Each year, ASA releases its State of the States Report, which scores each state on an A-F scale, measuring criteria such as if it provides access for patients and business owners, patient protection from arrests and other adverse situations, and options for patients to use cannabis as an alternative to opioids. It also scores states’ requirements for staff training, standard operating procedures, pesticide guidance and other rules and regulations outlined for cultivation, dispensary, manufacturing and laboratory facilities.
“We’re finally starting to see some A’s after many years of mostly F’s,” Sherer says. The highest scores in the 2019 report are “A-” for Oregon and Illinois. However, when asked which states provide an ideal model for a medical-only cannabis market, Sherer explained that Oklahoma, which earned an ASA “B” score, created a successful program and opened it quickly.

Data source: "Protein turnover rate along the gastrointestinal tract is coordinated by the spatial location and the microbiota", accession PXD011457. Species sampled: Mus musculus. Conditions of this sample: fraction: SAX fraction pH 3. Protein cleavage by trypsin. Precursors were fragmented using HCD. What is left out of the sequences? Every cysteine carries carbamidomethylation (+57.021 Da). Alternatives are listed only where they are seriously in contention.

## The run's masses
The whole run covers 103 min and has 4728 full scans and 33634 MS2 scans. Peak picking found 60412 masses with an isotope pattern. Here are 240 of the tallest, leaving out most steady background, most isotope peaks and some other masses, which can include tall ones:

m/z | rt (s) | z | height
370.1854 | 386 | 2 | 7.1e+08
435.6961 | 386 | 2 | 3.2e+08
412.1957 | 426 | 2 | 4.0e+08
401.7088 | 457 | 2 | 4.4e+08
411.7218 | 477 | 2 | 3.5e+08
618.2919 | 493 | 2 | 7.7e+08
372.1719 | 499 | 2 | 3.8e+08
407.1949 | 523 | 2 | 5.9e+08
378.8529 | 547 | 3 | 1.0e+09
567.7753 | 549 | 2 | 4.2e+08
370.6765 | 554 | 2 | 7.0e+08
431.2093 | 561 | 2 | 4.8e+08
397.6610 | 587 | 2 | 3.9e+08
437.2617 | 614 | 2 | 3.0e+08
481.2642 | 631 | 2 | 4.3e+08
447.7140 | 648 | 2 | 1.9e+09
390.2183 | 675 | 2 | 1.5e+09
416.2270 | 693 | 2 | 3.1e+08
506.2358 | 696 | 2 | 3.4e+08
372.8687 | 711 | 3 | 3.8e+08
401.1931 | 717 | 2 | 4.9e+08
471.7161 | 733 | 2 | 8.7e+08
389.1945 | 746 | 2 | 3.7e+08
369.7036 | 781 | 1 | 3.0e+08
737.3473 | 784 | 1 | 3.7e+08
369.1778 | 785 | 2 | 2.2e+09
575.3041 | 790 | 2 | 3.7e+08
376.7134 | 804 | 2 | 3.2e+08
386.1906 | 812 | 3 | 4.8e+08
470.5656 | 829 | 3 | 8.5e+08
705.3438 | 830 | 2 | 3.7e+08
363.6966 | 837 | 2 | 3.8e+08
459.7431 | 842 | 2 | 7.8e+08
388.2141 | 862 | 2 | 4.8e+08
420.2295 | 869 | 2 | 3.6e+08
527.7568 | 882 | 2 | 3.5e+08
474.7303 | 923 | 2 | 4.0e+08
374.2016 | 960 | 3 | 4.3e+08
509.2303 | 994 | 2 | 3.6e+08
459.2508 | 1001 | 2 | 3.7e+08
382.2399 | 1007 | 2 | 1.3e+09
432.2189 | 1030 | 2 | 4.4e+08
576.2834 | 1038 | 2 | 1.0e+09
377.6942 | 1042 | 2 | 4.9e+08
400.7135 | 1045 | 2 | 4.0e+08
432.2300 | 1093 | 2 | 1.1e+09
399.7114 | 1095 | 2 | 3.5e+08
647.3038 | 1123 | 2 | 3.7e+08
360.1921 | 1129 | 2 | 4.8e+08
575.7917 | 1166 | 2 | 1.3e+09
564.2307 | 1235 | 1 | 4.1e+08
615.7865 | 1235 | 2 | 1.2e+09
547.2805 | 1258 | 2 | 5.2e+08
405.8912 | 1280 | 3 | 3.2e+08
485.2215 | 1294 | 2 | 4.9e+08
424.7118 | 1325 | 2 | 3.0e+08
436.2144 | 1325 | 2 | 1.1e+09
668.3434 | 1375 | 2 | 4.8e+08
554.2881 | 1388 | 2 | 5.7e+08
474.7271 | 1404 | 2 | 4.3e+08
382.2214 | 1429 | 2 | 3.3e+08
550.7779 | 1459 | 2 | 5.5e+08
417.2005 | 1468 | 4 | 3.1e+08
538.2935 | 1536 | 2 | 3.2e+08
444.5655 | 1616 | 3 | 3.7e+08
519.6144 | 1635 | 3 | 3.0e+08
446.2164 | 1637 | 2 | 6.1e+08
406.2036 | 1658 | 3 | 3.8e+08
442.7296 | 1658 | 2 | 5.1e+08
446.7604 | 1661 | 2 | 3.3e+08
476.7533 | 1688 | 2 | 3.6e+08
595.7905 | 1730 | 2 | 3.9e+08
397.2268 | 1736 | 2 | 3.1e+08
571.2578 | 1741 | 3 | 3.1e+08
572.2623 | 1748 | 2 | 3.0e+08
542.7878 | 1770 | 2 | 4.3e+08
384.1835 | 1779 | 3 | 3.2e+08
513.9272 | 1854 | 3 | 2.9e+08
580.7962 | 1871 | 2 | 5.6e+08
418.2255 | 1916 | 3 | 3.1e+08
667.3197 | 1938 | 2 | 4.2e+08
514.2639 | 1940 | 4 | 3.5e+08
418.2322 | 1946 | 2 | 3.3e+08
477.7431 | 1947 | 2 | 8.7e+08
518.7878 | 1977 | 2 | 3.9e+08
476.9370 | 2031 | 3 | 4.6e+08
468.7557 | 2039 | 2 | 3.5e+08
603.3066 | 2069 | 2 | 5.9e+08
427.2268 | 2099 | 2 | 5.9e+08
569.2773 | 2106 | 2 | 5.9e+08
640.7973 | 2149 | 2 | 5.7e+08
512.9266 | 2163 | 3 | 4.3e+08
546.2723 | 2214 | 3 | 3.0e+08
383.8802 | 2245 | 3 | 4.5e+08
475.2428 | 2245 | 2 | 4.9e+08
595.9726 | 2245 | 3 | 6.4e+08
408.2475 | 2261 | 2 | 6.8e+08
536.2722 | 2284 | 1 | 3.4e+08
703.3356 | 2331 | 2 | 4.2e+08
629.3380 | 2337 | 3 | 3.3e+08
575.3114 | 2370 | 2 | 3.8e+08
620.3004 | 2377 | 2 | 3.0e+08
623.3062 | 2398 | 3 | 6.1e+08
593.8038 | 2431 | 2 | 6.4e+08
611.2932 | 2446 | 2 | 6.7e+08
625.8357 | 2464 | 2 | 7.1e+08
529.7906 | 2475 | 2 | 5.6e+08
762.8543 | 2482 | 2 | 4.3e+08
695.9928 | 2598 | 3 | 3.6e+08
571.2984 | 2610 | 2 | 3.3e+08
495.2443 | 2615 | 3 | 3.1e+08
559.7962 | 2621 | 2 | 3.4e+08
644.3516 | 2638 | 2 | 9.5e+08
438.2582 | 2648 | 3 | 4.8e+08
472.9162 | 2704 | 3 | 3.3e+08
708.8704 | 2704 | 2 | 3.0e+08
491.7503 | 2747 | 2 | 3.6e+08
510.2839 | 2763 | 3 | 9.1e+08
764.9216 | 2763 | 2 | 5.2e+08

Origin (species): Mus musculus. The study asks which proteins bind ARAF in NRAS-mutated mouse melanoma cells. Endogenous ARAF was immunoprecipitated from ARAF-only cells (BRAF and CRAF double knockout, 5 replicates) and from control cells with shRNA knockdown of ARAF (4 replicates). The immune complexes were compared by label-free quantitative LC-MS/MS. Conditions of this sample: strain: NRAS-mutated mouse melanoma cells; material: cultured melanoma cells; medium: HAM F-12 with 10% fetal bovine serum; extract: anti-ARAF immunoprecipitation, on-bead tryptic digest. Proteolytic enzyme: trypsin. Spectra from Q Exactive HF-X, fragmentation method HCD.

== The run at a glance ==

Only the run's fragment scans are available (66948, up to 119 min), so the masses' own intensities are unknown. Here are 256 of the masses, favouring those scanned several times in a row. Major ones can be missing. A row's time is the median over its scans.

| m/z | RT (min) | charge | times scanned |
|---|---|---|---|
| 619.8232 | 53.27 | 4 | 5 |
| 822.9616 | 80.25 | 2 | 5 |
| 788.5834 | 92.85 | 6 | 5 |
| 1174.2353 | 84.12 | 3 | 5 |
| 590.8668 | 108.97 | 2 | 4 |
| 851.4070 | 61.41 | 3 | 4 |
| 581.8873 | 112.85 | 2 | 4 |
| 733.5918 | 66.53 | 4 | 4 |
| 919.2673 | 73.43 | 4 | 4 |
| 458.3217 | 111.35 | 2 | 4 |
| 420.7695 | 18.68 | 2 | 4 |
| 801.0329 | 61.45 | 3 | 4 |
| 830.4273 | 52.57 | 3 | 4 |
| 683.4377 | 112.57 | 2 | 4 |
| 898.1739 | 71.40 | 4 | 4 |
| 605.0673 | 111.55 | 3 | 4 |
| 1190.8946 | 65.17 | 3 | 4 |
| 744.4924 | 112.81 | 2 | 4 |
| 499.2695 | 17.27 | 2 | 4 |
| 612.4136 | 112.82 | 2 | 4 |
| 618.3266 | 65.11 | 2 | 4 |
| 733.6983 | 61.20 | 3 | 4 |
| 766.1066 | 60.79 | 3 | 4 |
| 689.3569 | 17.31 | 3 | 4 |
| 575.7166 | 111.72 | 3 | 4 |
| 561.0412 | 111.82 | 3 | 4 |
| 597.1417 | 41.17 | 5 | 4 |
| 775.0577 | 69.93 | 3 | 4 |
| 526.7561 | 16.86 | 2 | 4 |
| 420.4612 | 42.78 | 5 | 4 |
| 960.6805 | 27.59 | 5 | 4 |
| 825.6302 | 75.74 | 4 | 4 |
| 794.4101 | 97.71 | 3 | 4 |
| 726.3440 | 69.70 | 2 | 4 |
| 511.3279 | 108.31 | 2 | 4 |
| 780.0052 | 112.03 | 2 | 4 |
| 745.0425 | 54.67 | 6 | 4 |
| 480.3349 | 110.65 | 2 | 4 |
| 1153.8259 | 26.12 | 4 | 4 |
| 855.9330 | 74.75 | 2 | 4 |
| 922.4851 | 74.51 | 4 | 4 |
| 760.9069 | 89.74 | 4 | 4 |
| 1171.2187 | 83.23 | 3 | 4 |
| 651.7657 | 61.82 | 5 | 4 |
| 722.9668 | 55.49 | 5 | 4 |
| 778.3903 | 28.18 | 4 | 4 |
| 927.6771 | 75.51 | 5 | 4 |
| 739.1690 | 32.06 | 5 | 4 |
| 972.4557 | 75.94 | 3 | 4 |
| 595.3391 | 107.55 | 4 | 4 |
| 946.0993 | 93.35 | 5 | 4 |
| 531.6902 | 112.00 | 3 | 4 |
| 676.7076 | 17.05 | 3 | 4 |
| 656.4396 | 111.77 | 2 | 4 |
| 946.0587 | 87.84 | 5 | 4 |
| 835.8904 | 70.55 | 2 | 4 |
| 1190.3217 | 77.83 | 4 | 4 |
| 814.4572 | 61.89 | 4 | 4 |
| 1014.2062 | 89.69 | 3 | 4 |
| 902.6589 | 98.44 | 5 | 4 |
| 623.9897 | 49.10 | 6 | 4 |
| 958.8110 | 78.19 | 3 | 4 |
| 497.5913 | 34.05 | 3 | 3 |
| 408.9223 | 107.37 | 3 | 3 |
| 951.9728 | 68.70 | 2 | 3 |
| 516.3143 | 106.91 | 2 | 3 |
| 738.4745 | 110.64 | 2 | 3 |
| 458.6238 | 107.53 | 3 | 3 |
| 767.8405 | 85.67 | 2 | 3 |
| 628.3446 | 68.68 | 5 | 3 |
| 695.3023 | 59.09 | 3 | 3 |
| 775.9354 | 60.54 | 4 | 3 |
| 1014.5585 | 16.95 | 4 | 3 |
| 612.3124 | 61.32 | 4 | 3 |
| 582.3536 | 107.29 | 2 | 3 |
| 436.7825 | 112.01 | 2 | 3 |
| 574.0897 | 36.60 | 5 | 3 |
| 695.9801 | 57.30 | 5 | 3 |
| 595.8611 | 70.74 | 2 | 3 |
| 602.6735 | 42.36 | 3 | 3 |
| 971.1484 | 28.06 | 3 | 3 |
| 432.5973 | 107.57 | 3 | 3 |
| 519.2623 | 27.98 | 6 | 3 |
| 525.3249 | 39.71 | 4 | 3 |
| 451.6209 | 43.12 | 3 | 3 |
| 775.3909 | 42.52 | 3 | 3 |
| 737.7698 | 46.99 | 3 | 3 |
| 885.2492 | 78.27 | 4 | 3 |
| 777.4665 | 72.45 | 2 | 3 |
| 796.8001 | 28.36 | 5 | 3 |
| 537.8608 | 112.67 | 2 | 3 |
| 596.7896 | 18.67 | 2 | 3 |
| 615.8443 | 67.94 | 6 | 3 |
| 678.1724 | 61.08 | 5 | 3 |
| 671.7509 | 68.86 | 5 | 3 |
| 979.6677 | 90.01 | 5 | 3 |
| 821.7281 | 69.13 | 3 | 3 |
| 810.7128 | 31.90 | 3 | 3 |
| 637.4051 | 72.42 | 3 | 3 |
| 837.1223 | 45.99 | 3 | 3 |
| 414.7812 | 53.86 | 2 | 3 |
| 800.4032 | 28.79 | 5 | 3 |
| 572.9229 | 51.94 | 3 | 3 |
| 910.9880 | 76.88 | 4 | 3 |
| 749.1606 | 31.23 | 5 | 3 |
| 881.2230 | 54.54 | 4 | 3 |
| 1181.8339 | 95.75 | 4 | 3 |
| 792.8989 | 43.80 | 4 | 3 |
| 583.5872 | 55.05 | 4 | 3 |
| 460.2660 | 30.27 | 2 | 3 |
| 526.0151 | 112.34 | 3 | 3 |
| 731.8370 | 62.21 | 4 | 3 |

In its 2019 report, ASA gave Oklahoma perfect scores for existing patient qualifying conditions and the potential to add qualifying conditions. (Oklahoma currently doesn’t have any qualifying conditions—it’s up to doctors whether to prescribe cannabis.) It also granted perfect scores for testing required of cultivators and dispensaries. But requirements for “staff training” at grow, dispensary, manufacturing and laboratory facilities each received only one out of five possible points.
A Model Rollout?
Corbin Wyatt, CEO of Oklahoma dispensary chain Likewise Cannabis, says the state’s program started as “a fly by night kind of thing” that didn’t have much structure but allowed businesses to quickly expand and bring in many patients.